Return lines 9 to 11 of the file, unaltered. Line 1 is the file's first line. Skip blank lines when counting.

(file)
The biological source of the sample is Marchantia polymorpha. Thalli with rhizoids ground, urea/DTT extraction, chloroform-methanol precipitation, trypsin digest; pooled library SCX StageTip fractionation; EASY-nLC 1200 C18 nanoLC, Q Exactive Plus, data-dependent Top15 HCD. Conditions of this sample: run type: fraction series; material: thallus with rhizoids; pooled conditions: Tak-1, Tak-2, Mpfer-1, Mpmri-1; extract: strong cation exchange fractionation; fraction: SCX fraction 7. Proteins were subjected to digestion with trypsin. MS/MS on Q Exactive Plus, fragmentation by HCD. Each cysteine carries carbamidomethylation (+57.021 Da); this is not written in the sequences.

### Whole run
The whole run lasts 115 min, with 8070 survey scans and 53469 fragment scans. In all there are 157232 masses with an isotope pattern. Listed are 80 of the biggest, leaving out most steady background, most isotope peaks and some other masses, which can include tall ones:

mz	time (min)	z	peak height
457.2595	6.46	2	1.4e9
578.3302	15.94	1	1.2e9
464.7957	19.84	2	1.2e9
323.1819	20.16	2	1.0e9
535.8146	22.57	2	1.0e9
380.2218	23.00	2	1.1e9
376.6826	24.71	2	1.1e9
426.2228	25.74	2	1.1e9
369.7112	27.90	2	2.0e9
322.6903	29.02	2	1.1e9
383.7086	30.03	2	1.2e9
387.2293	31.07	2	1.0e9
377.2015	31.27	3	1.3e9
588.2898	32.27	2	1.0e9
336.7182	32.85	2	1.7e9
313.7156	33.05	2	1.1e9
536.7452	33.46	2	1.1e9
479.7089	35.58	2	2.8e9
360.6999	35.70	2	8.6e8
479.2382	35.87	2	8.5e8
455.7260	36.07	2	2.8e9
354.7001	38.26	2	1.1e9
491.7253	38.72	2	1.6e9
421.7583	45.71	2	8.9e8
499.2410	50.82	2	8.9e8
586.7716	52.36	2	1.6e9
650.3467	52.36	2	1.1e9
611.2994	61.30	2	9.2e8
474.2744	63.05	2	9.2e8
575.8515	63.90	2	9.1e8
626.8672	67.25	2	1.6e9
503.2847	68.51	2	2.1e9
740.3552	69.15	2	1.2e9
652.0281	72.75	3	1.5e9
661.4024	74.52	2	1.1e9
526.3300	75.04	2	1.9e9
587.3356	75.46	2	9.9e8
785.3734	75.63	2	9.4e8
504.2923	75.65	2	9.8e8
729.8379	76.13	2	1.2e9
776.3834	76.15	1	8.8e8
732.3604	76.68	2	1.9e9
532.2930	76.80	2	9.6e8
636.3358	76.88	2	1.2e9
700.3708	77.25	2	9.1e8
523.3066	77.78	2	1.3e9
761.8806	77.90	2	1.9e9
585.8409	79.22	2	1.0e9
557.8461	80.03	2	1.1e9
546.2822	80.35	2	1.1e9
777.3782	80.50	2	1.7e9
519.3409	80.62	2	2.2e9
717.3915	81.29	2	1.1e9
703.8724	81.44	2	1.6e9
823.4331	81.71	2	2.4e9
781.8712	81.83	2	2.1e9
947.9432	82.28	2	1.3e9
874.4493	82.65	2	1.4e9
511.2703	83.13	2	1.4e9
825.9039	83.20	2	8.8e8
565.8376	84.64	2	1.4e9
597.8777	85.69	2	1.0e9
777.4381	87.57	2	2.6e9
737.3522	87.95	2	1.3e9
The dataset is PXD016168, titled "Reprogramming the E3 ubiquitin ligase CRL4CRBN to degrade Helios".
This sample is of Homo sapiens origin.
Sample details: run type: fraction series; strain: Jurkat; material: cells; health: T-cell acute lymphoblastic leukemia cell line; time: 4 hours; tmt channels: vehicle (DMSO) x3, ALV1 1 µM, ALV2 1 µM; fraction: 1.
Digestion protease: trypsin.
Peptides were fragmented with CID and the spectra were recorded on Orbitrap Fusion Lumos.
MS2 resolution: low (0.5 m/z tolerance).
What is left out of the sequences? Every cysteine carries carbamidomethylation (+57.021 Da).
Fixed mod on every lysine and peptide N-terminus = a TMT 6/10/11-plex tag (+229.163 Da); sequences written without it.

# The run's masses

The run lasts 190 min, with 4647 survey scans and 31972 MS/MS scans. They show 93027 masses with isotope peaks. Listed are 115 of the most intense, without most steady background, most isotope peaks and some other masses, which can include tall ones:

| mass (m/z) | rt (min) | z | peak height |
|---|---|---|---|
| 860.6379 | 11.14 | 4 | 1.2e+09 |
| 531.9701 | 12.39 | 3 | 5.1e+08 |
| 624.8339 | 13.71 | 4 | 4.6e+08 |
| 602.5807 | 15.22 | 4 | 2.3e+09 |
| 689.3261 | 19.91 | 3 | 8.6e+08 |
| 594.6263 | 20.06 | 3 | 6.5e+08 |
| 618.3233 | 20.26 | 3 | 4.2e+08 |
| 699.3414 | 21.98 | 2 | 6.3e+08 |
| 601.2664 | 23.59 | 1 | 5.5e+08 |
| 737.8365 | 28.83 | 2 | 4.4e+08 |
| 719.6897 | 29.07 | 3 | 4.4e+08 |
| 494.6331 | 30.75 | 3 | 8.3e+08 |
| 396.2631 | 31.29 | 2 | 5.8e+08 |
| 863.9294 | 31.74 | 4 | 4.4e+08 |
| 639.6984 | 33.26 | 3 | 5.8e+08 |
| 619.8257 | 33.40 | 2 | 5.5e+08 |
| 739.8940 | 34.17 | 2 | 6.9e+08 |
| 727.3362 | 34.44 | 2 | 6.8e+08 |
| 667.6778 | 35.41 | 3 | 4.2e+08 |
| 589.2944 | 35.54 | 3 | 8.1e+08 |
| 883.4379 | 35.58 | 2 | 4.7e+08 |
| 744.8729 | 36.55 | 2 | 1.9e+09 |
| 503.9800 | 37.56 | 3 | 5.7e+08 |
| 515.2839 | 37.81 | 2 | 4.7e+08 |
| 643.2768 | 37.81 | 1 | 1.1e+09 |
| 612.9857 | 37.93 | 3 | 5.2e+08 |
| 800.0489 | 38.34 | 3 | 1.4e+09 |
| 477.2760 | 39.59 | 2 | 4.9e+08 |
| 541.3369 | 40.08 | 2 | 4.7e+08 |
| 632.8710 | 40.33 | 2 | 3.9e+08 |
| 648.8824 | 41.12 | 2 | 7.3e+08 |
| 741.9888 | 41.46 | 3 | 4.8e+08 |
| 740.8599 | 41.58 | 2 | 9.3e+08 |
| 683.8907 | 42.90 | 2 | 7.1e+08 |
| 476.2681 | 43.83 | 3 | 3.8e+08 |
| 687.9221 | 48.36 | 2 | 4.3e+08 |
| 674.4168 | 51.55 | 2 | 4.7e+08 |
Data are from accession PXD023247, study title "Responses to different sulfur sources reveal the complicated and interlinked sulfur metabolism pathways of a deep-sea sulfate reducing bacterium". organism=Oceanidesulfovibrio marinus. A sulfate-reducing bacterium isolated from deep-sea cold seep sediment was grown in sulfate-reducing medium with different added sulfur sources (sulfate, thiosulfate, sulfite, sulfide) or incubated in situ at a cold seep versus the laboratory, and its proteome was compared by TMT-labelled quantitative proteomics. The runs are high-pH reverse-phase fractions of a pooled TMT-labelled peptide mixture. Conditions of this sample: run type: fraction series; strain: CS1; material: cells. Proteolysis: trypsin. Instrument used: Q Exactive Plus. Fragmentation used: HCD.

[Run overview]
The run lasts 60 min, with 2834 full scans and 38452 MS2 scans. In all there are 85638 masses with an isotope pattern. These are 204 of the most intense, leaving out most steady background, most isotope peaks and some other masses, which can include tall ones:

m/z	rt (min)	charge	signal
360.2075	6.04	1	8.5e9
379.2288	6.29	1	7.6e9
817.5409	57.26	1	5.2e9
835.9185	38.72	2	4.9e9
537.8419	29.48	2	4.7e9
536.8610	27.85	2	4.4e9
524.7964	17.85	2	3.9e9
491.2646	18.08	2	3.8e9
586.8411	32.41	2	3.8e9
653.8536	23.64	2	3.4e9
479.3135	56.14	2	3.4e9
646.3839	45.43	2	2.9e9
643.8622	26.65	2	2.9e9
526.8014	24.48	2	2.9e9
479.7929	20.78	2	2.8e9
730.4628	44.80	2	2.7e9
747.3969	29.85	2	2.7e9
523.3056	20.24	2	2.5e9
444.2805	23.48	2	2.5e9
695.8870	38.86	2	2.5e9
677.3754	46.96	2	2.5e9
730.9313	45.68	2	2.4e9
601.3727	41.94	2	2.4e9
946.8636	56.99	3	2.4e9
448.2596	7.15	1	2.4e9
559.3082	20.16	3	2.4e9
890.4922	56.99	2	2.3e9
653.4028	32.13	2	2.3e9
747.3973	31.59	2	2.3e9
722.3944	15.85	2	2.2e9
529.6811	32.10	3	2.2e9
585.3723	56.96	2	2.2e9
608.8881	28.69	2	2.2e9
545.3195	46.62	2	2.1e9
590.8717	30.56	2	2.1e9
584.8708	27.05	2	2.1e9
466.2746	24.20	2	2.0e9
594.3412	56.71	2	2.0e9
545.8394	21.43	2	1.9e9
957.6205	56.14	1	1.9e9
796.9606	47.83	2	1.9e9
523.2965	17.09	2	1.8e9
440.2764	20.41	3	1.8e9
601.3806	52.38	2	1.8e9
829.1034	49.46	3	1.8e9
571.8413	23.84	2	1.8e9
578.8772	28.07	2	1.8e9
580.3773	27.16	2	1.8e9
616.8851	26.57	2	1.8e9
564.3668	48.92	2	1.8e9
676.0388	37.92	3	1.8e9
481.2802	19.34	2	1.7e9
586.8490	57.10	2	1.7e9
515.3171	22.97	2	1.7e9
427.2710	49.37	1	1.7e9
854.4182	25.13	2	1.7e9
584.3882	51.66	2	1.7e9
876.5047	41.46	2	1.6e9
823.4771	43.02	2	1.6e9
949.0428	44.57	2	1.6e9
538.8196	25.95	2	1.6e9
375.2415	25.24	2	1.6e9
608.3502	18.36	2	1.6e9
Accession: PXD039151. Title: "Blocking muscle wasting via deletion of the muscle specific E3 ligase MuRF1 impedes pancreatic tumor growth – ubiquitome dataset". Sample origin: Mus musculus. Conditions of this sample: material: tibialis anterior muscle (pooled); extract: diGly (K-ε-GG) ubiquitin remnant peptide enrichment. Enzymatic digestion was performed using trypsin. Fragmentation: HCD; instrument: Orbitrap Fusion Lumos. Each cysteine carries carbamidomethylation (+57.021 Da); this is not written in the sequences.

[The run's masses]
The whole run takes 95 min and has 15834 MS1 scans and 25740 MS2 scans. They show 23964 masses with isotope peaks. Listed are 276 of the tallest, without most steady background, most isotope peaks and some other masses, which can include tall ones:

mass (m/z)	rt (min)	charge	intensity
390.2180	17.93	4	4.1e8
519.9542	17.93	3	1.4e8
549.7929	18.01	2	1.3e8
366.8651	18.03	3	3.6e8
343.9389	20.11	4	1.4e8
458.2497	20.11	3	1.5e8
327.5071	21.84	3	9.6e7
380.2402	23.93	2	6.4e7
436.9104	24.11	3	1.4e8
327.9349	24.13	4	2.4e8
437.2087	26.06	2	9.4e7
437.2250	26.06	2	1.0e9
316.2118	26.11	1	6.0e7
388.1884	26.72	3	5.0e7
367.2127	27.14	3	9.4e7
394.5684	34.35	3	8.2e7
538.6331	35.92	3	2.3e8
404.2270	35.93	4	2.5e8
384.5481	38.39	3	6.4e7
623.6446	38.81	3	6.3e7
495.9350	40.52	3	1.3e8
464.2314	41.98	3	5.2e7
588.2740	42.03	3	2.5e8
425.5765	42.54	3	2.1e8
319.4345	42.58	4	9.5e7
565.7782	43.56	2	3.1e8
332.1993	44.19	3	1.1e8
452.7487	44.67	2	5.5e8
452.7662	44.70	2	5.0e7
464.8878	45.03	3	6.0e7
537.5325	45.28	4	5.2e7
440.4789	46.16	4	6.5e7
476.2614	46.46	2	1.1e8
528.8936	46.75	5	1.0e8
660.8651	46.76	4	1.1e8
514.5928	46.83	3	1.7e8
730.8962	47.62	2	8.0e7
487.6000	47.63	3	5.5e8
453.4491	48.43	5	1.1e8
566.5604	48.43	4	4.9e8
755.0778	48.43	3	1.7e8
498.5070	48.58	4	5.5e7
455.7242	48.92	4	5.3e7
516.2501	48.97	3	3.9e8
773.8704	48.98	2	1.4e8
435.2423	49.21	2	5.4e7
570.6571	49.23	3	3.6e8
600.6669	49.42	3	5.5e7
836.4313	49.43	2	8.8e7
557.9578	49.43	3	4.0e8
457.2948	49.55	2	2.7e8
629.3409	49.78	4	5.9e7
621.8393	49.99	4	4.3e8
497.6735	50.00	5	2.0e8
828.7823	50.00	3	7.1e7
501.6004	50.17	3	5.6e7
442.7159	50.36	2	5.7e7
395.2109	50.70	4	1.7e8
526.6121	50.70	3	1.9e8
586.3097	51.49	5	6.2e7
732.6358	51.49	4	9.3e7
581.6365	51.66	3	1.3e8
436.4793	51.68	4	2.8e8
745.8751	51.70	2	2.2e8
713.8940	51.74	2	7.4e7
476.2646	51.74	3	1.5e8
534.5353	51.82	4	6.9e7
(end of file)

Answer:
535.8146	22.57	2	1.0e9
380.2218	23.00	2	1.1e9
376.6826	24.71	2	1.1e9